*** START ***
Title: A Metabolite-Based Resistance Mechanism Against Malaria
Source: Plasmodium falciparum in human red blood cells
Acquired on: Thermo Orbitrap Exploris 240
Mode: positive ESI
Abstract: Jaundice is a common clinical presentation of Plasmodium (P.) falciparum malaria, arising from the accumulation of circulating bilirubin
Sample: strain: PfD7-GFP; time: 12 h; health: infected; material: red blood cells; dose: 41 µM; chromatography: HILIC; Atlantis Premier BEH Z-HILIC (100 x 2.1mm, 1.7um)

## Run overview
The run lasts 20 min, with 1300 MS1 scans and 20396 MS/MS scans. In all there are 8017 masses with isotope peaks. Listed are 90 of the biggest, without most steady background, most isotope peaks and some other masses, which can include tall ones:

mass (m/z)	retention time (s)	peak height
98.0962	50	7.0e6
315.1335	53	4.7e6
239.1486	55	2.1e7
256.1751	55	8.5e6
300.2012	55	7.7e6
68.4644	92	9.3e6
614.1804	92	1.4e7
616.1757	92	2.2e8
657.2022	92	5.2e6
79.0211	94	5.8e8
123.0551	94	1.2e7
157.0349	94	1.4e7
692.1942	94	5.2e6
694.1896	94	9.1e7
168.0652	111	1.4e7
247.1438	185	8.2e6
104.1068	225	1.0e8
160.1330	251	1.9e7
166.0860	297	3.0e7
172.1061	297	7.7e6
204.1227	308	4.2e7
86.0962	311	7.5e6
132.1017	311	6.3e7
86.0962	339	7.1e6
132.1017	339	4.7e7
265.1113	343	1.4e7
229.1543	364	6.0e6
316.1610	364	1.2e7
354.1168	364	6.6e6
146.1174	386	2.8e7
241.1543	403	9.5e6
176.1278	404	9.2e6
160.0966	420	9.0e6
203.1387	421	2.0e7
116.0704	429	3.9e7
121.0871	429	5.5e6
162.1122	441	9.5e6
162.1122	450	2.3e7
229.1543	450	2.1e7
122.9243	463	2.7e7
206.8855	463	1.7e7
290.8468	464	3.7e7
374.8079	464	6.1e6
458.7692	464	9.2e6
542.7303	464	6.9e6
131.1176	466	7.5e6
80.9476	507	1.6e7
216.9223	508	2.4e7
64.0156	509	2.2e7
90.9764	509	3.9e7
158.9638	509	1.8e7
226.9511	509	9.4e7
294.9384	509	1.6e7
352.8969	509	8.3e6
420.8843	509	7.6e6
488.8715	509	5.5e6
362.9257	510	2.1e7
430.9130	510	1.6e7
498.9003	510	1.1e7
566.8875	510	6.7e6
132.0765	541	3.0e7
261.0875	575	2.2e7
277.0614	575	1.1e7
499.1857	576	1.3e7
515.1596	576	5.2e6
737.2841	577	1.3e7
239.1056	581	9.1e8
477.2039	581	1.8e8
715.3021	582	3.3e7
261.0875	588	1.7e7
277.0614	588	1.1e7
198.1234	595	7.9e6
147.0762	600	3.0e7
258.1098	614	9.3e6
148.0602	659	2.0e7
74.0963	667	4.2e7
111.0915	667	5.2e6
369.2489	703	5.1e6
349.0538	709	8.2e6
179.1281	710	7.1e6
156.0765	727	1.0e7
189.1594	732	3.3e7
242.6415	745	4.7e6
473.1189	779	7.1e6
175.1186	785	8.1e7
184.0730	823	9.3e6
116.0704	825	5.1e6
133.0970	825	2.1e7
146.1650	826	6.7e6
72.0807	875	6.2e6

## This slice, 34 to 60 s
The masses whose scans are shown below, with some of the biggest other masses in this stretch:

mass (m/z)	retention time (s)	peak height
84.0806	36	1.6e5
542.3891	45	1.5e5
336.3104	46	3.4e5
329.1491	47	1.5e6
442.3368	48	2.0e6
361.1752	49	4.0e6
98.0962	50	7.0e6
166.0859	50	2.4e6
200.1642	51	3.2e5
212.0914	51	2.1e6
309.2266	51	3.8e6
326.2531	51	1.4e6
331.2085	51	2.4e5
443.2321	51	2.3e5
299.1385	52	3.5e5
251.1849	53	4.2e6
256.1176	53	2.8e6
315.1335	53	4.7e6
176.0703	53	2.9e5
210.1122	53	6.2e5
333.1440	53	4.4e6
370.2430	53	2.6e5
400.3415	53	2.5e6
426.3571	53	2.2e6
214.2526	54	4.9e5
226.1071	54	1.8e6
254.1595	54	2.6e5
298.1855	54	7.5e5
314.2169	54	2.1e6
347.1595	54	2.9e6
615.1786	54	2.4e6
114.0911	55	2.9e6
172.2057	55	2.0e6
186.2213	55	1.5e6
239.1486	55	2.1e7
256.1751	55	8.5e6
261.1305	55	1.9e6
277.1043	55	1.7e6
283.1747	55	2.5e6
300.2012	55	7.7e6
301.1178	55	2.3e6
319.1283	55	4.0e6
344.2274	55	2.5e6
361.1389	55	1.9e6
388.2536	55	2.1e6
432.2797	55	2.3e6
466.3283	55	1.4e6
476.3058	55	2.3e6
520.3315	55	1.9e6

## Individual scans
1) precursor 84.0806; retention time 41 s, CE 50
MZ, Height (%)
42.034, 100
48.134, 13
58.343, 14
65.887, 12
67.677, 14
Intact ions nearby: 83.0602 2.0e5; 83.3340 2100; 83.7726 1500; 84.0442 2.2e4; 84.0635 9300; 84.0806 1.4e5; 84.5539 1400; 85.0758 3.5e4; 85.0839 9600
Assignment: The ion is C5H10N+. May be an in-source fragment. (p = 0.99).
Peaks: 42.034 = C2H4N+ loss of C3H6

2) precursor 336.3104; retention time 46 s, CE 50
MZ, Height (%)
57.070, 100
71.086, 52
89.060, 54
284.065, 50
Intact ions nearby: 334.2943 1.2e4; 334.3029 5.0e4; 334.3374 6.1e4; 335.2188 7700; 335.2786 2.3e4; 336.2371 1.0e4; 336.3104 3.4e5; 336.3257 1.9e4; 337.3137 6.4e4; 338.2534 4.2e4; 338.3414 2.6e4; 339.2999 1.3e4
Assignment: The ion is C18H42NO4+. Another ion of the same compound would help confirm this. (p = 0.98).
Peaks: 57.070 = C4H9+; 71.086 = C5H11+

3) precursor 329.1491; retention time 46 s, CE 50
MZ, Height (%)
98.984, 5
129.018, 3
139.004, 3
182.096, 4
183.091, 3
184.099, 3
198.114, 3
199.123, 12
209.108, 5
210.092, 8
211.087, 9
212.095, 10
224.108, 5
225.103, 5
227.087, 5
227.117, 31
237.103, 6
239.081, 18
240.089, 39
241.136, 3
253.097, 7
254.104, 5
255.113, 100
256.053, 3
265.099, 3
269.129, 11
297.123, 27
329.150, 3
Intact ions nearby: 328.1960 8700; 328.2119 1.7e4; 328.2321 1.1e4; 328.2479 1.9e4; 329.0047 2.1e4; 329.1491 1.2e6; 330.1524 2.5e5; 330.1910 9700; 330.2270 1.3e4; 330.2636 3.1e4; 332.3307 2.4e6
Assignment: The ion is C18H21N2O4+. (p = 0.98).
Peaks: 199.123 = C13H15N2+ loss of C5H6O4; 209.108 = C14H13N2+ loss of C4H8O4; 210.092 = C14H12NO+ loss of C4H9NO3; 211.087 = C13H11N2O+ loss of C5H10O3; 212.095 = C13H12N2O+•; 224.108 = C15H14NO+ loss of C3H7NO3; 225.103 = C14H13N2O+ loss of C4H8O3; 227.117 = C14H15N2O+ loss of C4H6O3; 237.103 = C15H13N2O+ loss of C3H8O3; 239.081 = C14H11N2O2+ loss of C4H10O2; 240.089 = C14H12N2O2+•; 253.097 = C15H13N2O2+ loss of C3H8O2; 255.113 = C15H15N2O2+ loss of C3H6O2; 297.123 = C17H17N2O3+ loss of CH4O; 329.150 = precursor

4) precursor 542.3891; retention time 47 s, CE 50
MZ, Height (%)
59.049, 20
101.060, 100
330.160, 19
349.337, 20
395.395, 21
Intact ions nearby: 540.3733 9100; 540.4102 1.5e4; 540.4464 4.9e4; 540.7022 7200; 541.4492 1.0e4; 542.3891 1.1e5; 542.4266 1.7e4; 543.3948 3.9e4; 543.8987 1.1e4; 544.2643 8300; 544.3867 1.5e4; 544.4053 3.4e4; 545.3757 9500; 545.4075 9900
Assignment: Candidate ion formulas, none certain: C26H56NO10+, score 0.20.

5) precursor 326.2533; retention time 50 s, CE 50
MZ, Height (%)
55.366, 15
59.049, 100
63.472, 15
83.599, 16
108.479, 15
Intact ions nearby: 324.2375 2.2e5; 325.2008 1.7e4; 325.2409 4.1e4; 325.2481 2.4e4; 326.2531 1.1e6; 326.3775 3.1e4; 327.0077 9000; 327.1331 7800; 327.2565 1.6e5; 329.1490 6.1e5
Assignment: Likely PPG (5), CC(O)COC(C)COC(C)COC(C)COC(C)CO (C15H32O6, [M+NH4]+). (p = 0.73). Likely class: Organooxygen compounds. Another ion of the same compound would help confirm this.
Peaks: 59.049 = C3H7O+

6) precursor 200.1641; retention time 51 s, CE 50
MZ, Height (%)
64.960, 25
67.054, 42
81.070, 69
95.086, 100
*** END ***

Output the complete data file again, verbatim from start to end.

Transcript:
Title: A Metabolite-Based Resistance Mechanism Against Malaria
Source: Plasmodium falciparum in human red blood cells
Acquired on: Thermo Orbitrap Exploris 240
Mode: positive ESI
Abstract: Jaundice is a common clinical presentation of Plasmodium (P.) falciparum malaria, arising from the accumulation of circulating bilirubin
Sample: strain: PfD7-GFP; time: 12 h; health: infected; material: red blood cells; dose: 41 µM; chromatography: HILIC; Atlantis Premier BEH Z-HILIC (100 x 2.1mm, 1.7um)

## Run overview
The run lasts 20 min, with 1300 MS1 scans and 20396 MS/MS scans. In all there are 8017 masses with isotope peaks. Listed are 90 of the biggest, without most steady background, most isotope peaks and some other masses, which can include tall ones:

mass (m/z)	retention time (s)	peak height
98.0962	50	7.0e6
315.1335	53	4.7e6
239.1486	55	2.1e7
256.1751	55	8.5e6
300.2012	55	7.7e6
68.4644	92	9.3e6
614.1804	92	1.4e7
616.1757	92	2.2e8
657.2022	92	5.2e6
79.0211	94	5.8e8
123.0551	94	1.2e7
157.0349	94	1.4e7
692.1942	94	5.2e6
694.1896	94	9.1e7
168.0652	111	1.4e7
247.1438	185	8.2e6
104.1068	225	1.0e8
160.1330	251	1.9e7
166.0860	297	3.0e7
172.1061	297	7.7e6
204.1227	308	4.2e7
86.0962	311	7.5e6
132.1017	311	6.3e7
86.0962	339	7.1e6
132.1017	339	4.7e7
265.1113	343	1.4e7
229.1543	364	6.0e6
316.1610	364	1.2e7
354.1168	364	6.6e6
146.1174	386	2.8e7
241.1543	403	9.5e6
176.1278	404	9.2e6
160.0966	420	9.0e6
203.1387	421	2.0e7
116.0704	429	3.9e7
121.0871	429	5.5e6
162.1122	441	9.5e6
162.1122	450	2.3e7
229.1543	450	2.1e7
122.9243	463	2.7e7
206.8855	463	1.7e7
290.8468	464	3.7e7
374.8079	464	6.1e6
458.7692	464	9.2e6
542.7303	464	6.9e6
131.1176	466	7.5e6
80.9476	507	1.6e7
216.9223	508	2.4e7
64.0156	509	2.2e7
90.9764	509	3.9e7
158.9638	509	1.8e7
226.9511	509	9.4e7
294.9384	509	1.6e7
352.8969	509	8.3e6
420.8843	509	7.6e6
488.8715	509	5.5e6
362.9257	510	2.1e7
430.9130	510	1.6e7
498.9003	510	1.1e7
566.8875	510	6.7e6
132.0765	541	3.0e7
261.0875	575	2.2e7
277.0614	575	1.1e7
499.1857	576	1.3e7
515.1596	576	5.2e6
737.2841	577	1.3e7
239.1056	581	9.1e8
477.2039	581	1.8e8
715.3021	582	3.3e7
261.0875	588	1.7e7
277.0614	588	1.1e7
198.1234	595	7.9e6
147.0762	600	3.0e7
258.1098	614	9.3e6
148.0602	659	2.0e7
74.0963	667	4.2e7
111.0915	667	5.2e6
369.2489	703	5.1e6
349.0538	709	8.2e6
179.1281	710	7.1e6
156.0765	727	1.0e7
189.1594	732	3.3e7
242.6415	745	4.7e6
473.1189	779	7.1e6
175.1186	785	8.1e7
184.0730	823	9.3e6
116.0704	825	5.1e6
133.0970	825	2.1e7
146.1650	826	6.7e6
72.0807	875	6.2e6

## This slice, 34 to 60 s
The masses whose scans are shown below, with some of the biggest other masses in this stretch:

mass (m/z)	retention time (s)	peak height
84.0806	36	1.6e5
542.3891	45	1.5e5
336.3104	46	3.4e5
329.1491	47	1.5e6
442.3368	48	2.0e6
361.1752	49	4.0e6
98.0962	50	7.0e6
166.0859	50	2.4e6
200.1642	51	3.2e5
212.0914	51	2.1e6
309.2266	51	3.8e6
326.2531	51	1.4e6
331.2085	51	2.4e5
443.2321	51	2.3e5
299.1385	52	3.5e5
251.1849	53	4.2e6
256.1176	53	2.8e6
315.1335	53	4.7e6
176.0703	53	2.9e5
210.1122	53	6.2e5
333.1440	53	4.4e6
370.2430	53	2.6e5
400.3415	53	2.5e6
426.3571	53	2.2e6
214.2526	54	4.9e5
226.1071	54	1.8e6
254.1595	54	2.6e5
298.1855	54	7.5e5
314.2169	54	2.1e6
347.1595	54	2.9e6
615.1786	54	2.4e6
114.0911	55	2.9e6
172.2057	55	2.0e6
186.2213	55	1.5e6
239.1486	55	2.1e7
256.1751	55	8.5e6
261.1305	55	1.9e6
277.1043	55	1.7e6
283.1747	55	2.5e6
300.2012	55	7.7e6
301.1178	55	2.3e6
319.1283	55	4.0e6
344.2274	55	2.5e6
361.1389	55	1.9e6
388.2536	55	2.1e6
432.2797	55	2.3e6
466.3283	55	1.4e6
476.3058	55	2.3e6
520.3315	55	1.9e6

## Individual scans
1) precursor 84.0806; retention time 41 s, CE 50
MZ, Height (%)
42.034, 100
48.134, 13
58.343, 14
65.887, 12
67.677, 14
Intact ions nearby: 83.0602 2.0e5; 83.3340 2100; 83.7726 1500; 84.0442 2.2e4; 84.0635 9300; 84.0806 1.4e5; 84.5539 1400; 85.0758 3.5e4; 85.0839 9600
Assignment: The ion is C5H10N+. May be an in-source fragment. (p = 0.99).
Peaks: 42.034 = C2H4N+ loss of C3H6

2) precursor 336.3104; retention time 46 s, CE 50
MZ, Height (%)
57.070, 100
71.086, 52
89.060, 54
284.065, 50
Intact ions nearby: 334.2943 1.2e4; 334.3029 5.0e4; 334.3374 6.1e4; 335.2188 7700; 335.2786 2.3e4; 336.2371 1.0e4; 336.3104 3.4e5; 336.3257 1.9e4; 337.3137 6.4e4; 338.2534 4.2e4; 338.3414 2.6e4; 339.2999 1.3e4
Assignment: The ion is C18H42NO4+. Another ion of the same compound would help confirm this. (p = 0.98).
Peaks: 57.070 = C4H9+; 71.086 = C5H11+

3) precursor 329.1491; retention time 46 s, CE 50
MZ, Height (%)
98.984, 5
129.018, 3
139.004, 3
182.096, 4
183.091, 3
184.099, 3
198.114, 3
199.123, 12
209.108, 5
210.092, 8
211.087, 9
212.095, 10
224.108, 5
225.103, 5
227.087, 5
227.117, 31
237.103, 6
239.081, 18
240.089, 39
241.136, 3
253.097, 7
254.104, 5
255.113, 100
256.053, 3
265.099, 3
269.129, 11
297.123, 27
329.150, 3
Intact ions nearby: 328.1960 8700; 328.2119 1.7e4; 328.2321 1.1e4; 328.2479 1.9e4; 329.0047 2.1e4; 329.1491 1.2e6; 330.1524 2.5e5; 330.1910 9700; 330.2270 1.3e4; 330.2636 3.1e4; 332.3307 2.4e6
Assignment: The ion is C18H21N2O4+. (p = 0.98).
Peaks: 199.123 = C13H15N2+ loss of C5H6O4; 209.108 = C14H13N2+ loss of C4H8O4; 210.092 = C14H12NO+ loss of C4H9NO3; 211.087 = C13H11N2O+ loss of C5H10O3; 212.095 = C13H12N2O+•; 224.108 = C15H14NO+ loss of C3H7NO3; 225.103 = C14H13N2O+ loss of C4H8O3; 227.117 = C14H15N2O+ loss of C4H6O3; 237.103 = C15H13N2O+ loss of C3H8O3; 239.081 = C14H11N2O2+ loss of C4H10O2; 240.089 = C14H12N2O2+•; 253.097 = C15H13N2O2+ loss of C3H8O2; 255.113 = C15H15N2O2+ loss of C3H6O2; 297.123 = C17H17N2O3+ loss of CH4O; 329.150 = precursor

4) precursor 542.3891; retention time 47 s, CE 50
MZ, Height (%)
59.049, 20
101.060, 100
330.160, 19
349.337, 20
395.395, 21
Intact ions nearby: 540.3733 9100; 540.4102 1.5e4; 540.4464 4.9e4; 540.7022 7200; 541.4492 1.0e4; 542.3891 1.1e5; 542.4266 1.7e4; 543.3948 3.9e4; 543.8987 1.1e4; 544.2643 8300; 544.3867 1.5e4; 544.4053 3.4e4; 545.3757 9500; 545.4075 9900
Assignment: Candidate ion formulas, none certain: C26H56NO10+, score 0.20.

5) precursor 326.2533; retention time 50 s, CE 50
MZ, Height (%)
55.366, 15
59.049, 100
63.472, 15
83.599, 16
108.479, 15
Intact ions nearby: 324.2375 2.2e5; 325.2008 1.7e4; 325.2409 4.1e4; 325.2481 2.4e4; 326.2531 1.1e6; 326.3775 3.1e4; 327.0077 9000; 327.1331 7800; 327.2565 1.6e5; 329.1490 6.1e5
Assignment: Likely PPG (5), CC(O)COC(C)COC(C)COC(C)COC(C)CO (C15H32O6, [M+NH4]+). (p = 0.73). Likely class: Organooxygen compounds. Another ion of the same compound would help confirm this.
Peaks: 59.049 = C3H7O+

6) precursor 200.1641; retention time 51 s, CE 50
MZ, Height (%)
64.960, 25
67.054, 42
81.070, 69
95.086, 100